09 Jul Supreme Court decides McGirt v. Oklahoma
Today, in a 5-4 decision, in McGirt v. Oklahoma, the Supreme Court held that a large swath of eastern Oklahoma, including most of the city of Tulsa, is “Indian country” for the purposes of the Major Crimes Act (MCA). In a decision that was as much a history lesson as a debate over statutory text and interpretation, the majority concluded that Congress never disestablished the Creek Nation reservation in Oklahoma and therefore, the state of Oklahoma lacked jurisdiction to criminally prosecute members of the Creek Tribe for crimes committed on the reservation under the MCA. With today’s decision, four Justices in dissent are concerned that “the Court has profoundly destabilized the governance of eastern Oklahoma.”
The facts of this case involve a heinous sex crime committed by the petitioner, Mr. McGirt. He was convicted of sex crimes in Oklahoma state court and sentenced to life in prison. He argued that the State lacked jurisdiction to prosecute his crimes because the area where he committed those crimes is an Indian reservation, meaning under the MCA only the federal government or the Tribe could try him for his crimes. The MCA provides that, within “the Indian country,” “[a]ny Indian who commits” certain enumerated offenses “against the person or property of another Indian or any other person” “shall be subject to the same law and penalties as all other persons committing any of the above offenses, within the exclusive jurisdiction of the United States.” 18 U. S. C. §1153(a). Although the case involved this particular prisoner seeking to overturn a conviction, the ultimate question in the case was the status of the Creek Nation reservation.
Justice Gorsuch penned the decision for the majority, concluding that “[o]n the far end of the Trail of Tears was a promise” of new lands which were guaranteed to the Creek Nation by the U.S. government “forever” and that because Congress has not said otherwise, the Court would “hold the government to its word.” In a barbed opinion, the majority notes that Congress has broken many promises to Native Americans throughout this country’s history, but that if Congress wanted to break this particular promise, it must “clearly express its intent to do so,” in a way that would explicitly reference cession or “other language evidencing the present and total surrender of all tribal interests.” Because the text was clear in this case, meaning that Congress never unambiguously disestablished the reservation as required by the Court’s precedents, the majority explains that there is “no need to consult extratextual sources…”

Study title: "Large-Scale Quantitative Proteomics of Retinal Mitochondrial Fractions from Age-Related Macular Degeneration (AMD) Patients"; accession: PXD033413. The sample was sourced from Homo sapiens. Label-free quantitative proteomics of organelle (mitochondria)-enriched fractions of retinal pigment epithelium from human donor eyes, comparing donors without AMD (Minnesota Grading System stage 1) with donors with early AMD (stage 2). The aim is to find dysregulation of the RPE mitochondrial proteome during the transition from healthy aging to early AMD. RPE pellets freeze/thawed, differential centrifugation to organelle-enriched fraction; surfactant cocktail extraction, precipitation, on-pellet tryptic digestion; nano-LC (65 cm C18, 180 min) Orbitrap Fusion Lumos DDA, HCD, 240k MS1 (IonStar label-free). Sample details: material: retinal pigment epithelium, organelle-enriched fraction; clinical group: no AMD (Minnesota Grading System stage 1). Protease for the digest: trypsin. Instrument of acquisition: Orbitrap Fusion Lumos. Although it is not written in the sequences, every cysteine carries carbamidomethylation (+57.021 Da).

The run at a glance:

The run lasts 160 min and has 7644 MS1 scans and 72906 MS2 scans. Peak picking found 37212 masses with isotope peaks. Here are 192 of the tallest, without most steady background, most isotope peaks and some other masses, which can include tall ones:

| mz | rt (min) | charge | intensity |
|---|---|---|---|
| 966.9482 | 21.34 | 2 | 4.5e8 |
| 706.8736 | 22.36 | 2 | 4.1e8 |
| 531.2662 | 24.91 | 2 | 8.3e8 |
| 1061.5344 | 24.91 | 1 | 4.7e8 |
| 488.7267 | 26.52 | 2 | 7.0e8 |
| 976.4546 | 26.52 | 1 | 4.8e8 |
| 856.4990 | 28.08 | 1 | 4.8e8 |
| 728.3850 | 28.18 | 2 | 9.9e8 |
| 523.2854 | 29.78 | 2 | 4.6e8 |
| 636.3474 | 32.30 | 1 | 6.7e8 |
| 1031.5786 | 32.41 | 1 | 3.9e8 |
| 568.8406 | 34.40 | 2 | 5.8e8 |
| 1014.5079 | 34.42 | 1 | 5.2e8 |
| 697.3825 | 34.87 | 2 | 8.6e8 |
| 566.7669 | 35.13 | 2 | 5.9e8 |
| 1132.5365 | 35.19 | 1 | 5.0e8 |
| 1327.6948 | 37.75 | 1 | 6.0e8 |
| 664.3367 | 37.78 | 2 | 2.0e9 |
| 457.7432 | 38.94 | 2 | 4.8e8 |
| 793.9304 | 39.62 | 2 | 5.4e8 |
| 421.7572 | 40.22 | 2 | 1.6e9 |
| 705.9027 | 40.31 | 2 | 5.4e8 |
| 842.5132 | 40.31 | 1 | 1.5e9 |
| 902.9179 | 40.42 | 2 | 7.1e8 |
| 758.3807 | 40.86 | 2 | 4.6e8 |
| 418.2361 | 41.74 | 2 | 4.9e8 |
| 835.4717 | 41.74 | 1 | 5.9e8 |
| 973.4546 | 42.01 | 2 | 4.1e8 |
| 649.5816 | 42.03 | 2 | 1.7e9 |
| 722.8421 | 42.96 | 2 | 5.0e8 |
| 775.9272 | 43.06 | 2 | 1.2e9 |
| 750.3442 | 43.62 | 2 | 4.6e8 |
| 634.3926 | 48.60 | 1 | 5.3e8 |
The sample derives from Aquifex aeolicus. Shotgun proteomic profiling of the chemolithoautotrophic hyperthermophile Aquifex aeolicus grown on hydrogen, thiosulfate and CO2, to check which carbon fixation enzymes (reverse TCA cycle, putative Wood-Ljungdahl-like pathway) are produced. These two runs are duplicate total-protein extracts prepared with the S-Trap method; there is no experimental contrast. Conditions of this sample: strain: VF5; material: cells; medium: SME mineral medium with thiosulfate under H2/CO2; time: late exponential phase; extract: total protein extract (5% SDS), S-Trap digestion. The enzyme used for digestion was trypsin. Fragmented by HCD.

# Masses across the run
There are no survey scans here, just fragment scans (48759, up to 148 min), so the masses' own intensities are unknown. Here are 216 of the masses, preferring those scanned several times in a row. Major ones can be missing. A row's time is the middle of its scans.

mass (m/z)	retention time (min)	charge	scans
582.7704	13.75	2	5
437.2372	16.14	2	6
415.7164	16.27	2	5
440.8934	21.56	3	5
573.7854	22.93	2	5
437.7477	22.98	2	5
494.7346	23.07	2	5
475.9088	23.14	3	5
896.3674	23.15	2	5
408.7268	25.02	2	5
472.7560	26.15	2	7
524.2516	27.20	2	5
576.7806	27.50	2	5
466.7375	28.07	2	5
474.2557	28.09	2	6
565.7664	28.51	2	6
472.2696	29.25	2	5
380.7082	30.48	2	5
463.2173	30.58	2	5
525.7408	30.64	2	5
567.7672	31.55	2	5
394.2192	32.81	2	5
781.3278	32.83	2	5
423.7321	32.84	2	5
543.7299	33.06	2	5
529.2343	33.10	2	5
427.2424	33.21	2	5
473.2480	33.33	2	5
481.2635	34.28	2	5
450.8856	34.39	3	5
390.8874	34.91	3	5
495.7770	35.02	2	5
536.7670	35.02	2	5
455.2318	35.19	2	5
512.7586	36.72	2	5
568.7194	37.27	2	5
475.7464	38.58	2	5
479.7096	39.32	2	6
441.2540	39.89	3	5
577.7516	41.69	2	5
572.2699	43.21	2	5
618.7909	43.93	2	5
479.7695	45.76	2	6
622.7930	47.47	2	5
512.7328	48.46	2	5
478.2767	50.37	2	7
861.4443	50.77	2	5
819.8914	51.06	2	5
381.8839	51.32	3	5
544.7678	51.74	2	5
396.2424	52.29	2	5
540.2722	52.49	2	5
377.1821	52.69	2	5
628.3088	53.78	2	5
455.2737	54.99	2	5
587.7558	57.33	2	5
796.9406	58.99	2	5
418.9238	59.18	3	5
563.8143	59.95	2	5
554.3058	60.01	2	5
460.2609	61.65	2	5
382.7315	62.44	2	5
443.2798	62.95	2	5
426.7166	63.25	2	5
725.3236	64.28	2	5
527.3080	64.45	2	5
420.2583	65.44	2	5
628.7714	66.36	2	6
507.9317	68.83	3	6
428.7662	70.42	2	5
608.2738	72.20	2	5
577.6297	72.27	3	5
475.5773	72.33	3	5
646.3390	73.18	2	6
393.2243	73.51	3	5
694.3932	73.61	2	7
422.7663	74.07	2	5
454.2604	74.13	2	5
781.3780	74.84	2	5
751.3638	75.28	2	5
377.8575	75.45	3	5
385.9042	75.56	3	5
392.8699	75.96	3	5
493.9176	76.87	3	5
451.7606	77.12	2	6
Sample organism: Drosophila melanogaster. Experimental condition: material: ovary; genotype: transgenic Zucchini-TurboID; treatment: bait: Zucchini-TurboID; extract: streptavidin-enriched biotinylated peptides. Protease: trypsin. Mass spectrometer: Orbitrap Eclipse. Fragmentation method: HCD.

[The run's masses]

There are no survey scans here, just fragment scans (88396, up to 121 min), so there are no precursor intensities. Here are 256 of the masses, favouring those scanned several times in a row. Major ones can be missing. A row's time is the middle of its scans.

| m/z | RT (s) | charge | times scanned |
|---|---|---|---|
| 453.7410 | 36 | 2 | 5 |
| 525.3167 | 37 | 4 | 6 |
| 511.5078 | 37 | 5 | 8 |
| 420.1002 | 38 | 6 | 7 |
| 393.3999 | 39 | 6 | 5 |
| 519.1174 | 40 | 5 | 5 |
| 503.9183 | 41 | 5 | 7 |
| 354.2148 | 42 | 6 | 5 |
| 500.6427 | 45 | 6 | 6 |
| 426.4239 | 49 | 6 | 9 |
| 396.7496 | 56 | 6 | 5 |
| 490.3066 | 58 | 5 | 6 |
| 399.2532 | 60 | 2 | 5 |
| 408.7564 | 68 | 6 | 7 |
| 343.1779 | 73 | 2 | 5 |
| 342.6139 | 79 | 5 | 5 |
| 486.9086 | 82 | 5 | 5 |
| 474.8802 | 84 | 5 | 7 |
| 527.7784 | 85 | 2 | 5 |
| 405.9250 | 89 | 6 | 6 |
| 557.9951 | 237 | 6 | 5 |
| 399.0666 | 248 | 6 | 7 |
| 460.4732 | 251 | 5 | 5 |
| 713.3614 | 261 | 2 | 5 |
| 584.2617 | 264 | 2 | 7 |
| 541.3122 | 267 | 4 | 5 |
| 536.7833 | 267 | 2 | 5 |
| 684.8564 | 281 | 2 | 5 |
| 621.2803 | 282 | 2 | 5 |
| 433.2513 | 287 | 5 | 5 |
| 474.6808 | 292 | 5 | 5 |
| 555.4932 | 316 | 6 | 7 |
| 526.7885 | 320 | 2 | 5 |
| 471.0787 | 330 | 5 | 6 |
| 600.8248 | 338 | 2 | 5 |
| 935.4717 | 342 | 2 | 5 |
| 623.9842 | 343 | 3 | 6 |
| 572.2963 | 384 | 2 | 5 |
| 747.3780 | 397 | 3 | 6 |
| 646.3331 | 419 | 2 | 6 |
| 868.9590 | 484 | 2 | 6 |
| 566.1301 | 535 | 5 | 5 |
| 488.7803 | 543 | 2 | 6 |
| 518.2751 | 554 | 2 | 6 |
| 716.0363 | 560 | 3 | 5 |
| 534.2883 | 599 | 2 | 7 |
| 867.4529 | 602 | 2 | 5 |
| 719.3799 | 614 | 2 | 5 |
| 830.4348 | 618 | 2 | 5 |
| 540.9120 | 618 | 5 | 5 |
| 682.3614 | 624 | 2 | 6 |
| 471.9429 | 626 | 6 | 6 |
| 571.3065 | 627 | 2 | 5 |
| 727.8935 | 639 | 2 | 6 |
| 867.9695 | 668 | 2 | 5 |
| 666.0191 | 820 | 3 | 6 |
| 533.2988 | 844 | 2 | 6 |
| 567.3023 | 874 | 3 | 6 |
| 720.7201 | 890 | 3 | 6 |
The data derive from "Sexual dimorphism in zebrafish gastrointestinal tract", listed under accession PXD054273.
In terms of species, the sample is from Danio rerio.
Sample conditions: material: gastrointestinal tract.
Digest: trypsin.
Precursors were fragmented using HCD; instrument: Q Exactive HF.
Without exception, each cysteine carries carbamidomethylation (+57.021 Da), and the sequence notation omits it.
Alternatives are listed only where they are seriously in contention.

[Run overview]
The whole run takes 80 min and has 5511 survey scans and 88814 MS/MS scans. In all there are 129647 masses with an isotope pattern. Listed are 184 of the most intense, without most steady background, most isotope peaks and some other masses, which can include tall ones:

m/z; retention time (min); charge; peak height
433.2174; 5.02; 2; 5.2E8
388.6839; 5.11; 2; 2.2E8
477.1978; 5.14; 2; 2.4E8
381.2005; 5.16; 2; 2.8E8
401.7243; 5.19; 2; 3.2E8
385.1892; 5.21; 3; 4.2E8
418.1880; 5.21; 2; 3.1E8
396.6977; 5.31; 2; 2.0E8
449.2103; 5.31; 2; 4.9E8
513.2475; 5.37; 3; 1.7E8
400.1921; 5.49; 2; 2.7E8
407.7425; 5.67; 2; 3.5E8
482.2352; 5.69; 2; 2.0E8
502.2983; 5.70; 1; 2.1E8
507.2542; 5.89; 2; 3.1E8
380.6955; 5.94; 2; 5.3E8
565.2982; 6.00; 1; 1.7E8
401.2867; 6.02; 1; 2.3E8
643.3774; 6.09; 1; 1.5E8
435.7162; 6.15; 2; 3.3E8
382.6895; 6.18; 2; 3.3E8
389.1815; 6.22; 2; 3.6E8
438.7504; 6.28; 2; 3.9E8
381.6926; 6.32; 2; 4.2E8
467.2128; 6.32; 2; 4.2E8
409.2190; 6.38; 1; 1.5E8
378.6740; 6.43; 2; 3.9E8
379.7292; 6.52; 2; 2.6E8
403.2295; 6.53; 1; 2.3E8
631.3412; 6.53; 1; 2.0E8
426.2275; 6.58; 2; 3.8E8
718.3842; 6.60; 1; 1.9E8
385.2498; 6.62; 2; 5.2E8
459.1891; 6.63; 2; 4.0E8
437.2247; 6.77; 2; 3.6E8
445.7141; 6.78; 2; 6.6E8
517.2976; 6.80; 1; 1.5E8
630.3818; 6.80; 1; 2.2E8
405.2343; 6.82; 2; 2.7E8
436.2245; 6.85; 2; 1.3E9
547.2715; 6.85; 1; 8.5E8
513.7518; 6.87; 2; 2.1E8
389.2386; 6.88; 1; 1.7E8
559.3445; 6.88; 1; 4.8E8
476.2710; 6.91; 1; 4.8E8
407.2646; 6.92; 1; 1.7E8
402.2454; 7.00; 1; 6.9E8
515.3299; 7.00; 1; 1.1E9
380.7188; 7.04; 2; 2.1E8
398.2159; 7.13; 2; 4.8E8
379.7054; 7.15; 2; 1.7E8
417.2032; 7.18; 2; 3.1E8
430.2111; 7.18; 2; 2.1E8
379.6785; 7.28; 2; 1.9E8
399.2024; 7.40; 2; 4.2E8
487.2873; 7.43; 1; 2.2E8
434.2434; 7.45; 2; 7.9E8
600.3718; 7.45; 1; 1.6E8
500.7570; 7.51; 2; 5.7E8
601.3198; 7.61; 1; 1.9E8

The majority suggests that its ruling is fairly narrow. Oklahoma had argued that a decision finding in favor of the Tribe could have far reaching impacts. For example, if all five Tribes that settled in Oklahoma in the 1830s had existing reservations, Oklahoma argues that roughly half its land and 1.8 million of its residents would reside in “Indian country.” To this, the majority counters that each treaty must be considered on its own terms. Oklahoma and IMLA’s amicus brief also warned that a ruling against the State could have significant consequences for civil and regulatory issues like taxation, zoning, and public safety. Again, the majority brushes these concerns aside, concluding that the question before it was a narrow one, solely focused on the issue of jurisdiction under the MCA and further that “dire warnings are just that, and not a license for us to disregard the law.”
The majority concludes by conceding that there is a “potential for cost and conflict around jurisdictional boundaries,” but that it did not think “pessimism should rule the day.” The court points out that the State and Tribes have worked together as partners through hundreds of intergovernmental agreements on issues such as taxation, law enforcement, and other regulatory matters, and there is no reason, according to the majority, that they should not continue to do so.
Chief Justice Roberts wrote a dissent, joined by Justices Alito and Kavanaugh and Justice Thomas (except as to a specific footnote), in which he echoed many of the concerns made by the State and IMLA. Specifically, the dissent states:
Across this vast area, the State’s ability to prosecute serious crimes will be hobbled and decades of past convictions could well be thrown out. … The decision today creates significant uncertainty for the State’s continuing authority over any area that touches Indian affairs, ranging from zoning and taxation to family and environmental law.
The dissent also rejects the majority’s optimistic outlook that the Tribe and State can form intergovernmental agreements to handle disputes on these issues, noting that “those agreements are small potatoes compared to what will be necessary to address the disruption inflicted by today’s decision.”
To read the decision, click here.
We would like to thank our authors at the Emory Supreme Court law clinic, Professor Sarah Shalf, and Professor Paul Koster, for authoring amicus briefs for us in this case and the prior version of this case, Sharp v. Murphy. (Sharp was held over from last term and today, the Court affirmed the Tenth Circuit’s decision based on its analysis in McGirt).